EARL WOODS V LAWRENCE E GURSTEN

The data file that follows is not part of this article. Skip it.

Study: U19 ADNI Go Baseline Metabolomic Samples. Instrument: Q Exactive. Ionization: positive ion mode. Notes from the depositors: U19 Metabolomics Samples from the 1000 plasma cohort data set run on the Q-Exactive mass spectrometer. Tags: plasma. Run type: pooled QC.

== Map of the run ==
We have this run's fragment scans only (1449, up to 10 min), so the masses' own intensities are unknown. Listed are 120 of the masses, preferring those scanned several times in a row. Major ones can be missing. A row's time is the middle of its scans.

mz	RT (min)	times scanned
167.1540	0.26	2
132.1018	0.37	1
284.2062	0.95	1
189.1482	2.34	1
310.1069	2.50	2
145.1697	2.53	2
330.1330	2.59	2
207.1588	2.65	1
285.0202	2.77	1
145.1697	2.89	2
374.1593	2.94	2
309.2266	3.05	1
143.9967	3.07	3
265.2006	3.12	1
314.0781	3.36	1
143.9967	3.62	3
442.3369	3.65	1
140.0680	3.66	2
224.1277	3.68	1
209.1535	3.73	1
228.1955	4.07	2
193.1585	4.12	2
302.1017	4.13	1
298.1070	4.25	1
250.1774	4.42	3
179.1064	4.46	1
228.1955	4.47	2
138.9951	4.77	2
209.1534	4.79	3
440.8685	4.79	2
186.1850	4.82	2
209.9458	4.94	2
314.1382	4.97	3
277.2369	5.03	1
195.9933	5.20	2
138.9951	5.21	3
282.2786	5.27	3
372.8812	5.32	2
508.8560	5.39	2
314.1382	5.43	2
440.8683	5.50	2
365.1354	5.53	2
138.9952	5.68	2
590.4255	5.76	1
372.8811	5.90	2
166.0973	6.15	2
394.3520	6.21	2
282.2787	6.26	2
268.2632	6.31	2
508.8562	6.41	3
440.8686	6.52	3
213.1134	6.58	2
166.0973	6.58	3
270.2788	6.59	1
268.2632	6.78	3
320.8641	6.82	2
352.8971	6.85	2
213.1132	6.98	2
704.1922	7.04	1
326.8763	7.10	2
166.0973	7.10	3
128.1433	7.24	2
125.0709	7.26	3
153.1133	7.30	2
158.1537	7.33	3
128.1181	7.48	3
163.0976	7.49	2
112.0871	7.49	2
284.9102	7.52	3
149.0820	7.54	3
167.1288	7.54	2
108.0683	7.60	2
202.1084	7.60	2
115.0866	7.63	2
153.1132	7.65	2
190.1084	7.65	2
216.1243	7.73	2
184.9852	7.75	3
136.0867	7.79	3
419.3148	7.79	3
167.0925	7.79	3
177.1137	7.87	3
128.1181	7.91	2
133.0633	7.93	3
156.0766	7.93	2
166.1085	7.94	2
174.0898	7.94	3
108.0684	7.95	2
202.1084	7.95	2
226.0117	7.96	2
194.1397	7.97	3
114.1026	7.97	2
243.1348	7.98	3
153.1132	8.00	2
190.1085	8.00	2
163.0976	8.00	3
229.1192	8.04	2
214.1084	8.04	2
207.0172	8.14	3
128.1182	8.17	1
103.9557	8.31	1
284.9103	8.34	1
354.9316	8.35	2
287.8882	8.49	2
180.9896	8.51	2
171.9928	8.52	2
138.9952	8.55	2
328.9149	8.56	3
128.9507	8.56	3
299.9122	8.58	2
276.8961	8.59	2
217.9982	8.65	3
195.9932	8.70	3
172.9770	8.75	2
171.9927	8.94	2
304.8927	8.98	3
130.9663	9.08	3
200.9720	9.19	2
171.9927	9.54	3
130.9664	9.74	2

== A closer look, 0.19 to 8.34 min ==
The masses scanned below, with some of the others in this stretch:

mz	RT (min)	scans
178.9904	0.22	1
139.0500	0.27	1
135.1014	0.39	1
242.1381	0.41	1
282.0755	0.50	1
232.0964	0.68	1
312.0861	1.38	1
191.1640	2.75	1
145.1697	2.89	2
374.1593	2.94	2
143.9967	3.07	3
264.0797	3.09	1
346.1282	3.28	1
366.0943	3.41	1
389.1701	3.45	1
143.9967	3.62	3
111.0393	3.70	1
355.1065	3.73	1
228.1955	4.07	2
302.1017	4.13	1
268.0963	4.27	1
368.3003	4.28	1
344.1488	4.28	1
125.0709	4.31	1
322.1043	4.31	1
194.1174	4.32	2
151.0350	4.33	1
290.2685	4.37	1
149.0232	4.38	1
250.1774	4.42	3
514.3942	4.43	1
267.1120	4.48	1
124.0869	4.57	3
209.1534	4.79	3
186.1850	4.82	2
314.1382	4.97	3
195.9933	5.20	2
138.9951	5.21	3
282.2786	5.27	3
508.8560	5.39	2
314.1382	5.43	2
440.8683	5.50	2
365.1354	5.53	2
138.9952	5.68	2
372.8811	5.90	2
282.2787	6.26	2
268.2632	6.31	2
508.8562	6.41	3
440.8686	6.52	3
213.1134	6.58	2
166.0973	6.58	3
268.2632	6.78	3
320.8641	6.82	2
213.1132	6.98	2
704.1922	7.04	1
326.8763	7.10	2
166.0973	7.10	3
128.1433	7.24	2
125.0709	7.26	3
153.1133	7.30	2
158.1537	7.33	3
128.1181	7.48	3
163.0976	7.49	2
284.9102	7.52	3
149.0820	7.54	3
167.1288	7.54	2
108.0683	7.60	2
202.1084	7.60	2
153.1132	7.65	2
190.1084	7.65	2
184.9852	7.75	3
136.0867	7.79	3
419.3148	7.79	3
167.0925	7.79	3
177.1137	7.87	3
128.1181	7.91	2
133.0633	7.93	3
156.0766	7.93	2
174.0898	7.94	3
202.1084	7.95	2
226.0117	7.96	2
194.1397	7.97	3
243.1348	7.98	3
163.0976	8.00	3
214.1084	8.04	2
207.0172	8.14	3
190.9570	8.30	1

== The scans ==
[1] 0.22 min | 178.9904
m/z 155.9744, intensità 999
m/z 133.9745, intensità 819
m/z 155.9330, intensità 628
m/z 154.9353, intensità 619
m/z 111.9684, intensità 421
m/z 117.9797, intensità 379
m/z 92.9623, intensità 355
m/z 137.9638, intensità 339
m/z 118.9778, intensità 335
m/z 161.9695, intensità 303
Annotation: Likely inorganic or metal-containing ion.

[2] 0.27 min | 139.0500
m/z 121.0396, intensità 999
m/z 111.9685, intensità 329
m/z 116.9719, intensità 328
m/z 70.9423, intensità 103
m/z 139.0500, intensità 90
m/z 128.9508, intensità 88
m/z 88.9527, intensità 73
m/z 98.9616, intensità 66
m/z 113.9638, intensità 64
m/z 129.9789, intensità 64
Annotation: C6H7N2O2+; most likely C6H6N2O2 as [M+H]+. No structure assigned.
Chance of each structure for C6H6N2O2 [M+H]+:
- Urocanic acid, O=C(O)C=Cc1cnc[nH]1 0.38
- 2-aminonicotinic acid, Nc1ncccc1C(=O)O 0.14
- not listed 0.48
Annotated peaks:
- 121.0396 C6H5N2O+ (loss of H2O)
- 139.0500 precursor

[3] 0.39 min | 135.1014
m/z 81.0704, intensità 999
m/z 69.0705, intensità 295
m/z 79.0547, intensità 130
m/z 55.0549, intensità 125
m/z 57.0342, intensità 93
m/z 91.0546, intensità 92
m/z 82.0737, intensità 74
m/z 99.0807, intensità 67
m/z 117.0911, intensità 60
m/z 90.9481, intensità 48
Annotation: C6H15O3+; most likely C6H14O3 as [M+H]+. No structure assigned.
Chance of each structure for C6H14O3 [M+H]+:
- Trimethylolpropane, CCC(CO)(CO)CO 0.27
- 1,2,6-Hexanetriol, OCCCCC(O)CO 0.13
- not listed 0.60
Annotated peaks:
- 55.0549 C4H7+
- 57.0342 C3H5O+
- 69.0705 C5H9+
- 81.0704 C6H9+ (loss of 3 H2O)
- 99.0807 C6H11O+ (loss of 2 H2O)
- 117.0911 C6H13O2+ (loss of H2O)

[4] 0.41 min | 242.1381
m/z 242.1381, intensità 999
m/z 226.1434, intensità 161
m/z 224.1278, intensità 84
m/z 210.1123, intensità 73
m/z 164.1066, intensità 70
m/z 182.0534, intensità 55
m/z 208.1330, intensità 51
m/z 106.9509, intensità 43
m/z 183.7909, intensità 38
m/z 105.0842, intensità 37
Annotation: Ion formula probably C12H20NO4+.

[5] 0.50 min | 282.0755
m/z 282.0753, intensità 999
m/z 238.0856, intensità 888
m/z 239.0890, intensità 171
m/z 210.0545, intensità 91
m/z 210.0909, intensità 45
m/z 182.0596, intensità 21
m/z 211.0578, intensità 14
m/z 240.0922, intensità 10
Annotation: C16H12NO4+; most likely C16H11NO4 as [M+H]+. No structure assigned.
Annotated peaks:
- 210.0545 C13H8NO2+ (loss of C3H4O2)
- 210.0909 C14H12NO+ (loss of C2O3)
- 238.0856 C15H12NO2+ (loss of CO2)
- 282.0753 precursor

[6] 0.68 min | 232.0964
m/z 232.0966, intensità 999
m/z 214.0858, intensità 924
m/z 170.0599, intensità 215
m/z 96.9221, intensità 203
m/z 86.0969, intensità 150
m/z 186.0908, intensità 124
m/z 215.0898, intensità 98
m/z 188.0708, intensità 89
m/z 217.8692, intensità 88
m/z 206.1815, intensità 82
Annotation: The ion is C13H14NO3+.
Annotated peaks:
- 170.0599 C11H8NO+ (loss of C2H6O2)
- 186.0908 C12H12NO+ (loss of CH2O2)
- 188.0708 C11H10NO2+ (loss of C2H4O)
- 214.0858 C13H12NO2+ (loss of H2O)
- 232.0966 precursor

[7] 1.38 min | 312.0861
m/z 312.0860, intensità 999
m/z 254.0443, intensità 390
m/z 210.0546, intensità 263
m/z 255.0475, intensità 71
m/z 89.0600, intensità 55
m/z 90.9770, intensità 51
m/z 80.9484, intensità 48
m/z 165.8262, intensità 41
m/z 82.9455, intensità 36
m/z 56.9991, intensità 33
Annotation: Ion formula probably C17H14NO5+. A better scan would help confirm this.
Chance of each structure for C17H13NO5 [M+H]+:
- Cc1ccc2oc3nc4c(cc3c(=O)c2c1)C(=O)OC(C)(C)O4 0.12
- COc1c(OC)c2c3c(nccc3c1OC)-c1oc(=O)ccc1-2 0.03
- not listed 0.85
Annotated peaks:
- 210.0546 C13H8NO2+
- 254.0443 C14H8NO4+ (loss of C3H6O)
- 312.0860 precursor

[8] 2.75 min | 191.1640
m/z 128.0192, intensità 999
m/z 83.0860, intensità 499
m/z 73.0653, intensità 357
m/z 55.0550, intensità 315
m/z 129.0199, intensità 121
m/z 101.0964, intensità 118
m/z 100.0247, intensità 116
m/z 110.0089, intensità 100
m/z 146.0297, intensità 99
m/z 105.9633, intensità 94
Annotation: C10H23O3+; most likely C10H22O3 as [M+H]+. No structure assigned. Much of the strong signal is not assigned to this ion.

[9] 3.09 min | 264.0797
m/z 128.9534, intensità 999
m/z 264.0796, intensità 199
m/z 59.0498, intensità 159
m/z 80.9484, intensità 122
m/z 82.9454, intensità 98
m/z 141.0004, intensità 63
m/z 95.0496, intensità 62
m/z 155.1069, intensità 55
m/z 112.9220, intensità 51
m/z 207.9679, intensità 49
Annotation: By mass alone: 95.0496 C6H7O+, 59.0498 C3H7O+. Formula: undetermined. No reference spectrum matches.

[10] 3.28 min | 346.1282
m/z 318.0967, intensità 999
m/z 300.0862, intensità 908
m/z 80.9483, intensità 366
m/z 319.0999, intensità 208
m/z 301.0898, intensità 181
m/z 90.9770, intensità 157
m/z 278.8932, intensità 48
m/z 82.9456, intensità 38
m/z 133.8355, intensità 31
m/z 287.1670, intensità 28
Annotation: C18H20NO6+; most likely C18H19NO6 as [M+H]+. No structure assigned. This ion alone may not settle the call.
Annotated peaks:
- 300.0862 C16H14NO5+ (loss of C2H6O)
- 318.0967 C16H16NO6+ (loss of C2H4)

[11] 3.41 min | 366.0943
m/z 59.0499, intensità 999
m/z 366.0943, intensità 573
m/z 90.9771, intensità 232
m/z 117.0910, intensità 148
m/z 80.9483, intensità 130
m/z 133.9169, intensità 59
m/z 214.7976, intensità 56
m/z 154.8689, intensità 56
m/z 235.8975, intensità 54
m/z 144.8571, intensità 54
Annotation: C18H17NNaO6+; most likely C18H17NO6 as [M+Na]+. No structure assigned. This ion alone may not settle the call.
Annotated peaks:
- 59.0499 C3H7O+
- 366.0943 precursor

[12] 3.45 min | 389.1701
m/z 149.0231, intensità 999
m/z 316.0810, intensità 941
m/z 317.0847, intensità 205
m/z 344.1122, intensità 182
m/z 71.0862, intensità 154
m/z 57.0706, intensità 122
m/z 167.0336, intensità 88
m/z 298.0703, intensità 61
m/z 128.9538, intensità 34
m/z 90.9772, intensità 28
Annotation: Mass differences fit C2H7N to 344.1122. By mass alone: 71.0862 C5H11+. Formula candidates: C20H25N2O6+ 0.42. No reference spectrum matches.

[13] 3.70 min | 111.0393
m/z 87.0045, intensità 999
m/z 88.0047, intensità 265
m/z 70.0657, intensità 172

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STATE OF MICHIGAN COURT OF APPEALS EARL WOODS and MARIE R. WOODS, UNPUBLISHED December 15, 1998 Plaintiffs-Appellants, v No. 194523 Wayne Circuit Court LC No. 94-417073 NM LAWRENCE E. GURSTEN, KEVIN A. MCNEELY, and GURSTEN, WIGOD, KOLTONOW & FALZON, P.C., Defendants-Appellees. Before: Doctoroff, P.J., and Sawyer and Fitzgerald, JJ. PER CURIAM. Plaintiffs appeal by delayed leave granted the trial court’s dismissal of their claims against defendants in this legal malpractice action. We affirm. Defendants were retained to represent Earl Woods in a personal injury action. After the action was settled, Earl’s wife, Marie Woods, through separate counsel, sought to pursue a claim for loss of consortium, but her claim was dismissed for failure to have joined it with her husband’s claims. Plaintiffs then filed suit against defendants, claiming that defendants failed to provide reasonably prudent and proper legal services and settled Mr. Woods’ personal injury lawsuit for an insufficient and inadequate amount, and that defendants were responsible for the loss of Mrs. Woods’ separate loss of consortium claim for failing to join it with Mr. Woods’ claims. Defendants moved for summary disposition, arguing that plaintiffs should not be allowed to attack the adequacy of the settlement in a legal malpractice action because defendants’ recommendation of settlement was made in good faith and was based upon their informed judgment, and that no attorney-client relationship existed between defendants and Mrs. Woods. Defendants moved for summary disposition pursuant to both MCR 2.116(C)(8) and (10). The trial court did not specify the subrule under which it granted defendants’ motion. However, because matters outside the pleadings were considered by the trial court, we will treat the motion as having been granted under MCR 2.116(C)(10). See MCR 2.116(G)(5). This Court reviews de novo a grant of -1­ summary disposition pursuant to MCR 2.116(C)(10), examining the entire record, including pleadings, affidavits, depositions, admissions, and other documentary evidence, and construing all reasonable inferences arising from the evidence in a light most favorable to the nonmoving party. Henderson v State Farm Fire & Casualty Co, 225 Mich App 703, 708; 572 NW2d 216 (1997). A motion for summary disposition pursuant to MCR 2.116(C)(10) may be granted when, except with regard to the amount of damages, there is no genuine issue regarding any material fact and the moving party is entitled to judgment as a matter of law. The trial court must ask whether a record might be developed that leaves open an issue upon which reasonable minds could differ. Id. The trial court may not make factual findings or weigh credibility in deciding a motion for summary disposition, and this Court will uphold the grant of summary disposition if it is satisfied that the claim cannot be proved at trial. Id. at 709. In order to sustain an action for legal malpractice, the plaintiff has the burden of proving four elements: (1) the existence of an attorney-client relationship; (2) negligence in the legal representation of the plaintiff; (3) that the negligence was a proximate cause of an injury; and (4) the fact and extent of the injury alleged. Simko v Blake, 448 Mich 648, 655; 532 NW2d 842 (1995). The first element the plaintiff must prove is “duty.” Id. “Duty” is any obligation the defendant has to the plaintiff to avoid negligent conduct. Id. In negligence actions, the existence of duty is a question of law for the court. Id. In legal malpractice actions, a duty exists, as a matter of law, if there is an attorney-client relationship. Id. An attorney is obligated to use reasonable skill, care, discretion, and judgment in representing a client. Id. at 656. In granting defendants’ motion for summary disposition with regard to the claims of Mrs. Woods, the trial court found that defendants owed no duty to Mrs. Woods because there was no attorney-client relationship. In her deposition, Mrs. Woods acknowledged that she knew defendants did not represent her, that she did not ask defendants to represent her, that she did not want defendants to represent her, and that shortly after her husband’s suit was settled she consulted with another attorney regarding filing a separate lawsuit seeking loss of consortium damages. Generally, a legal malpractice action may be brought only by a client who has been damaged by their counsel’s negligence. As in this case, however, a third party may claim that their relationship with counsel is of a nature sufficient to justify the imposition of liability even in the absence of an attorney­ client relationship. See e.g. Beaty v Hertzberg & Golden, PC, 456 Mich 247, 253-254; 571 NW2d 716 (1997). Although “[t]here has been a reluctance to permit an attorney’s actions affecting a non­ client to be a predicate to liability because of the potential for conflicts of interest that could seriously undermine counsel’s duty of loyalty to the client,” the Supreme Court “has recognized that an attorney’s negligence may expose him to liability to third parties under certain circumstances.” Id. at 254. See also Mieras v DeBona, 452 Mich 278; 550 NW2d 202 (1996); Atlanta Int’l Ins Co v Bell, 438 Mich 512; 475 NW2d 294 (1991). Mrs. Woods argues that defendants owed her a duty of care because she was foreseeably affected by their conduct of advising her husband to have her wait to pursue a loss of consortium claim until after his lawsuit was resolved. See Mieras, supra at 297-299. However, defendants’ advice may have been legally correct. Compare Oliver v State Police Dep’t, 160 Mich App 107, 112; 408 -2­ NW2d 436 (1987) (“Michigan law does not require a consortium claim to be joined to the claims raised by the principal plaintiff.”) with Oldani v Lieberman, 144 Mich App 642, 646; 375 NW2d 778 (1985) (“In general, a spouse seeking damages for loss of consortium should be joined in the principal case brought by the other spouse.”). Because the issue has not been decided by the Supreme Court, see Michigan Court Rules Practice (3rd ed), supp 1998, Rule 2.205, pp 17-18, defendants’ advice as to whether Mrs. Woods’ loss of consortium claim should have been brought separately cannot support a malpractice claim. “[M]ere errors in judgment by a lawyer are generally not grounds for a malpractice action where the attorney acts in good faith and exercises reasonable care, skill and diligence.” Simko, supra at 658. See also Boyle v Odette, 168 Mich App 737, 745-746 n 1; 425 NW2d 472 (1988). Therefore, the trial court properly granted summary disposition in favor of defendants on the claims of Mrs. Woods. In granting defendants’ motion for summary disposition with regard to the claims of Mr. Woods, the trial court relied on Simko, supra, and found there was no evidence that defendants felt that they were weakened in their settlement negotiations because of a lack of preparation in the underlying lawsuit. Although an attorney is obligated to use reasonable skill, care, discretion and judgment in representing a client, an attorney does not have a duty to insure or guarantee the most favorable outcome possible. Simko, supra at 656. Plaintiffs argue that defendants failed to properly prepare for Mr. Woods’ personal injury lawsuit. However, even if another attorney may have referred Mr. Woods to a different physician, deposed another doctor, or evaluated the potential of proving a closed-head injury claim differently and recommended that the settlement offer be rejected, these are legitimate areas of attorney judgment which may not be second-guessed. Therefore, the trial court properly dismissed Mr. Woods’ claims against defendants. Although plaintiffs rely on Lowman v Karp, 190 Mich App 448; 476 NW2d 428 (1991), and Espinoza v Thomas, 189 Mich App 110; 472 NW2d 16 (1991), in arguing that their claim of malpractice against defendants is not barred by their settlement of the underlying litigation, this was not the basis for the trial court’s decision. Lowman and Espinoza are distinguishable from the present case in that Mr. Woods was not forced to compromise his claim because his attorneys refused to try the case nor did he lose a piece of his claim. Rather, Mr. Woods was required to choose between proceeding to trial knowing that he might receive less than the settlement offer or accepting the offer, and he simply decided to accept his attorneys’ assessment of the value of his case. There are no allegations that defendants were negligent with regard to a procedural matter or that their conduct left plaintiffs with no viable option but to settle their case. Affirmed. /s/ Martin M. Doctoroff /s/ David H. Sawyer /s/ E. Thomas Fitzgerald -3­